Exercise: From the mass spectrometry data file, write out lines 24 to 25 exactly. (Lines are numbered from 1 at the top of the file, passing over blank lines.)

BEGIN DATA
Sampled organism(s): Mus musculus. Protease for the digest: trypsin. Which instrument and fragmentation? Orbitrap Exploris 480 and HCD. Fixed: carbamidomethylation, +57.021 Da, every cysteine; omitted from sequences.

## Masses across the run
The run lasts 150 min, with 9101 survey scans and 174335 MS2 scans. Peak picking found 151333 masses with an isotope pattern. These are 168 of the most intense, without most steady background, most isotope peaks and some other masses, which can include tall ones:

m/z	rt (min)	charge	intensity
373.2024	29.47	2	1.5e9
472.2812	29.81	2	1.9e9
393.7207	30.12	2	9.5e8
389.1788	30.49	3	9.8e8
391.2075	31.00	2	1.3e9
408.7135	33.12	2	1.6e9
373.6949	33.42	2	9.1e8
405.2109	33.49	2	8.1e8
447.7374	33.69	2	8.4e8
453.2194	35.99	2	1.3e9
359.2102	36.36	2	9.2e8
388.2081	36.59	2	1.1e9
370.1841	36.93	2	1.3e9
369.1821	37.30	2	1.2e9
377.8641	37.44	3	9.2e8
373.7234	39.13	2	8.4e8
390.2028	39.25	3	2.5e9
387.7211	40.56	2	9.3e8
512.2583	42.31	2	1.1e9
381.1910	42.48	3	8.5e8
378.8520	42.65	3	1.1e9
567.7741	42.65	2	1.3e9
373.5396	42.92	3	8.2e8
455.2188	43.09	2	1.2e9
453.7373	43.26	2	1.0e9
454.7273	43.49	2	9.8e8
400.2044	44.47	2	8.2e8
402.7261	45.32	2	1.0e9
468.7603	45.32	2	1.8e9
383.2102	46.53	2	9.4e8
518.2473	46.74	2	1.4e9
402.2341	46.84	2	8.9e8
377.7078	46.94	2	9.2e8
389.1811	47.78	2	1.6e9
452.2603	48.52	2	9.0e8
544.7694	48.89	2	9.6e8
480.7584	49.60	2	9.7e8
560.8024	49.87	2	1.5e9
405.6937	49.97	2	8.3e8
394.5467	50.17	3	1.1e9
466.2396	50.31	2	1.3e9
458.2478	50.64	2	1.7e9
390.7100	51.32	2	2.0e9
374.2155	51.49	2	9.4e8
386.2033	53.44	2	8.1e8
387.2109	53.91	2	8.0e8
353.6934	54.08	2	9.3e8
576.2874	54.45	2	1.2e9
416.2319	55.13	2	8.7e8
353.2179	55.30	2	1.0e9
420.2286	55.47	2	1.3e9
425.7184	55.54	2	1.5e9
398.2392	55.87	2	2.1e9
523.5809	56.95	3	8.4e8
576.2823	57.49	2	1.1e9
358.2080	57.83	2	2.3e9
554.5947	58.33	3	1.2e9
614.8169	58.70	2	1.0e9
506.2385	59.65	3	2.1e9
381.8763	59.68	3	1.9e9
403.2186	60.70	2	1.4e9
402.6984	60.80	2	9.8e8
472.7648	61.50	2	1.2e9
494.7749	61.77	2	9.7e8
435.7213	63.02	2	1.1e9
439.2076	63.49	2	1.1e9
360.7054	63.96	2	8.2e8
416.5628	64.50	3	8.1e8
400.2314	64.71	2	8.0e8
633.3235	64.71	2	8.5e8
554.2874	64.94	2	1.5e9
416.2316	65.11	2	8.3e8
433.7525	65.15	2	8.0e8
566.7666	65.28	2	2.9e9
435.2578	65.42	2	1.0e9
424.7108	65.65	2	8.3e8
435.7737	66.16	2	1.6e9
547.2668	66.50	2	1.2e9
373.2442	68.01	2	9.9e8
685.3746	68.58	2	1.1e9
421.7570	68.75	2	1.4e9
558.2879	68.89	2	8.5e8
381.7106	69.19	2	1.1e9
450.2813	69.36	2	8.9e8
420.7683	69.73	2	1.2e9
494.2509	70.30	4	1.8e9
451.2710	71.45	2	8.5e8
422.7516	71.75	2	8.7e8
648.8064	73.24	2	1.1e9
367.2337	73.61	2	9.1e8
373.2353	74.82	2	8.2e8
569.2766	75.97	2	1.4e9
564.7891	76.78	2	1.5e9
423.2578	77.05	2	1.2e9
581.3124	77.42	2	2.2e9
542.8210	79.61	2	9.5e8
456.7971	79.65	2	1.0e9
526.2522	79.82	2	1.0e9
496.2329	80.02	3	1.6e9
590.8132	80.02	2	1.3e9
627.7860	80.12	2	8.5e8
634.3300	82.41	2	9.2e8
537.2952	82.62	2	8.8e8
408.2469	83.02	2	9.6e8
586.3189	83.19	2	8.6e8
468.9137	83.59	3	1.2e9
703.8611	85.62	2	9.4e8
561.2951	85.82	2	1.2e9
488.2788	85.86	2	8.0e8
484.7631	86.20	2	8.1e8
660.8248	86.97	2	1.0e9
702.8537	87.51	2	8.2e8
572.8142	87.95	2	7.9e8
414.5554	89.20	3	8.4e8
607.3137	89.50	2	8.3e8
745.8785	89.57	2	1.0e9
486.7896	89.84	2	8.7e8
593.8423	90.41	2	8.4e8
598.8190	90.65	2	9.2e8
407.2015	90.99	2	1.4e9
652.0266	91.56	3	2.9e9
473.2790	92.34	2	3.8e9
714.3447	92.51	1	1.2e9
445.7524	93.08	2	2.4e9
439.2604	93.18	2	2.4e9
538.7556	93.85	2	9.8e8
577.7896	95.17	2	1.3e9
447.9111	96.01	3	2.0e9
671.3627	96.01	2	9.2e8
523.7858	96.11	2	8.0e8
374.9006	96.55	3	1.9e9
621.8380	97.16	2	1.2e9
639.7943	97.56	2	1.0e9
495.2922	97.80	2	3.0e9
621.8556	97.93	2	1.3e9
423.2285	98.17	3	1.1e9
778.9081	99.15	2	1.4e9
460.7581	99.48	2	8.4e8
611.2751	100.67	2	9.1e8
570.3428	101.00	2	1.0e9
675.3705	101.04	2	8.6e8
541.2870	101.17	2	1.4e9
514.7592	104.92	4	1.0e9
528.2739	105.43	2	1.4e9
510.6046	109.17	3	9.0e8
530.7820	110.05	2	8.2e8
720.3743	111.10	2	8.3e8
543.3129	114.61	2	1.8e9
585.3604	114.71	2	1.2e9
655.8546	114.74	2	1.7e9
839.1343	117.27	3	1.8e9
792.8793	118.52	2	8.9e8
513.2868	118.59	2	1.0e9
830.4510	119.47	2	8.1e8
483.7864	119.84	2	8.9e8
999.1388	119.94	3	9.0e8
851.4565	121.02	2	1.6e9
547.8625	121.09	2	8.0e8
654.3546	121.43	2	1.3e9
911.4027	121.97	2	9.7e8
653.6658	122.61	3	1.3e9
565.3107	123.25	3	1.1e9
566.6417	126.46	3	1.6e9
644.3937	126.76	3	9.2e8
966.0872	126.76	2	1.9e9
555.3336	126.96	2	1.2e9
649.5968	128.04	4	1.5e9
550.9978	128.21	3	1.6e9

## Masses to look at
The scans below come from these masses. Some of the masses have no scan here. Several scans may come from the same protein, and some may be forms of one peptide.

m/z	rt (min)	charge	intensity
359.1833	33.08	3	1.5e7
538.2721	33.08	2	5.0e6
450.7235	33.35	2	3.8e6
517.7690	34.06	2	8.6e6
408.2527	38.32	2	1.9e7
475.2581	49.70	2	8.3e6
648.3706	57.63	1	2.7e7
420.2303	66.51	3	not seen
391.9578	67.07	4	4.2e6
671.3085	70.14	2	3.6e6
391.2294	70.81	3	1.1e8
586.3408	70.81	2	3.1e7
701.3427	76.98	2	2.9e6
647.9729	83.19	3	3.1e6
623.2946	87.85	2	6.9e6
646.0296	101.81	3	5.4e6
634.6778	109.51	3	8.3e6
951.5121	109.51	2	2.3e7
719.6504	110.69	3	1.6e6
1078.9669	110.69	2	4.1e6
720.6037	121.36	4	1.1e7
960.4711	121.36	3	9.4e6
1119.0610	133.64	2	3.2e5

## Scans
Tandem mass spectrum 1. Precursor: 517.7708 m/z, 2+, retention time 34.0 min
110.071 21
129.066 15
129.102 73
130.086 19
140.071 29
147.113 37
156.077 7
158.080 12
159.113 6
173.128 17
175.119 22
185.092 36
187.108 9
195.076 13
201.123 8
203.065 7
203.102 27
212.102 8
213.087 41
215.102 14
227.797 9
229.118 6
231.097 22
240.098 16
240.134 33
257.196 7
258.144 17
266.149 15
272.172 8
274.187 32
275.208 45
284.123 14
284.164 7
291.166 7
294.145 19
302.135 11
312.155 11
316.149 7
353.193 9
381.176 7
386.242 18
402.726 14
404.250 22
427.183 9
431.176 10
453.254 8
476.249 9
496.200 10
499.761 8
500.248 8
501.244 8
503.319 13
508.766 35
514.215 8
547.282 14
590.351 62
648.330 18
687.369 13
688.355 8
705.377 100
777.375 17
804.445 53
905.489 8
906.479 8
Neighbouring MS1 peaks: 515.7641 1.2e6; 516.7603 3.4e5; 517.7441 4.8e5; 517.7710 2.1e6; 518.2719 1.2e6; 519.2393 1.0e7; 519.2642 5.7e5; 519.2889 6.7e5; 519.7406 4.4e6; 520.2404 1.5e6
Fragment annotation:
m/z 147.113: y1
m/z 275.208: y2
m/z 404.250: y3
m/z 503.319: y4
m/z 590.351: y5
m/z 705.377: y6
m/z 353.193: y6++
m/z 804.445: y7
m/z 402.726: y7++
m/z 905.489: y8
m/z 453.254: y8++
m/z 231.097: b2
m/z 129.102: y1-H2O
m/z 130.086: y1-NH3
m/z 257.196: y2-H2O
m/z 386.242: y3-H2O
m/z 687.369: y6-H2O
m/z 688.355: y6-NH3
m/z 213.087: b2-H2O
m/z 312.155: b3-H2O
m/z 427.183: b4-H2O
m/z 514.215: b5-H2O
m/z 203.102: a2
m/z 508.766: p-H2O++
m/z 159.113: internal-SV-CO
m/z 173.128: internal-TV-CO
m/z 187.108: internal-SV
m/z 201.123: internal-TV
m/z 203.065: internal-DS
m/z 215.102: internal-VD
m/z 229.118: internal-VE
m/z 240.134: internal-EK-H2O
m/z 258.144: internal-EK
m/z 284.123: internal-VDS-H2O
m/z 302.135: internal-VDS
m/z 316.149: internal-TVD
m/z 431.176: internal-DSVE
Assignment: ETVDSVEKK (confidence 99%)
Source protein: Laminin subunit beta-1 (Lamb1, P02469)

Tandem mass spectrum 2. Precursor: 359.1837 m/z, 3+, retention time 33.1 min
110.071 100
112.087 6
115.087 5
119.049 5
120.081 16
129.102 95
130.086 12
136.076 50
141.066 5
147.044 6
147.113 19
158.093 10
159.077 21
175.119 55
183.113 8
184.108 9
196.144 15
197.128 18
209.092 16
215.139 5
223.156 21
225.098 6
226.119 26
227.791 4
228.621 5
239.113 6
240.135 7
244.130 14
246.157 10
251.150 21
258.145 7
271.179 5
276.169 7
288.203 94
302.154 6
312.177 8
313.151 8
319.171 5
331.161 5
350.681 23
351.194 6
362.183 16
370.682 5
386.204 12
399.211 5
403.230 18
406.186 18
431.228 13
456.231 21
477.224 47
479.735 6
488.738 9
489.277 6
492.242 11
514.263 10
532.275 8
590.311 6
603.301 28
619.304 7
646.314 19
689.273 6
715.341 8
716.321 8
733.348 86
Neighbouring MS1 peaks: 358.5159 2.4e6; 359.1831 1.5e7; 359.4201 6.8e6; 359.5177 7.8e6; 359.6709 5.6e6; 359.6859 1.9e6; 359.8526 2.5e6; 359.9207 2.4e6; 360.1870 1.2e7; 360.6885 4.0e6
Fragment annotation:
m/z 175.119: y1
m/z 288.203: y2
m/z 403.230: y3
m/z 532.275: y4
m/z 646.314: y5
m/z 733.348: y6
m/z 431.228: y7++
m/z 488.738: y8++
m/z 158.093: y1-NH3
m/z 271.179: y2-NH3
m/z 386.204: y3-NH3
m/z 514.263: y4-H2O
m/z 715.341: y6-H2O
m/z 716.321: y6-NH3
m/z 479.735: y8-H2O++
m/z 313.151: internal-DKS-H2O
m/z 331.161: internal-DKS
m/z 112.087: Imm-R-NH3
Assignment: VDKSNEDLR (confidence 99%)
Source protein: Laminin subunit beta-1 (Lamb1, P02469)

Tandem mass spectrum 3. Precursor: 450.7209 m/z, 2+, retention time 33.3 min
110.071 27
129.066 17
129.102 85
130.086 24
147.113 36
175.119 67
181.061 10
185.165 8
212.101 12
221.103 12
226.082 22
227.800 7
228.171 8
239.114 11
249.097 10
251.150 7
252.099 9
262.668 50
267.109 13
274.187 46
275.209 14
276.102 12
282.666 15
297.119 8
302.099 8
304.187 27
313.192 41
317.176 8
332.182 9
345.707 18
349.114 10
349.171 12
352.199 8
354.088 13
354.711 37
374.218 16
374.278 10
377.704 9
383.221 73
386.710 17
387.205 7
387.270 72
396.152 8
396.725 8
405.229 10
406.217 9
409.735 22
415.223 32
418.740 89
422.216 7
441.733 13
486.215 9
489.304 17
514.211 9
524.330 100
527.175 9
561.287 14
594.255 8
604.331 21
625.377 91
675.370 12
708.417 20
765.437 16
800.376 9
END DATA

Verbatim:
381.1910	42.48	3	8.5e8
378.8520	42.65	3	1.1e9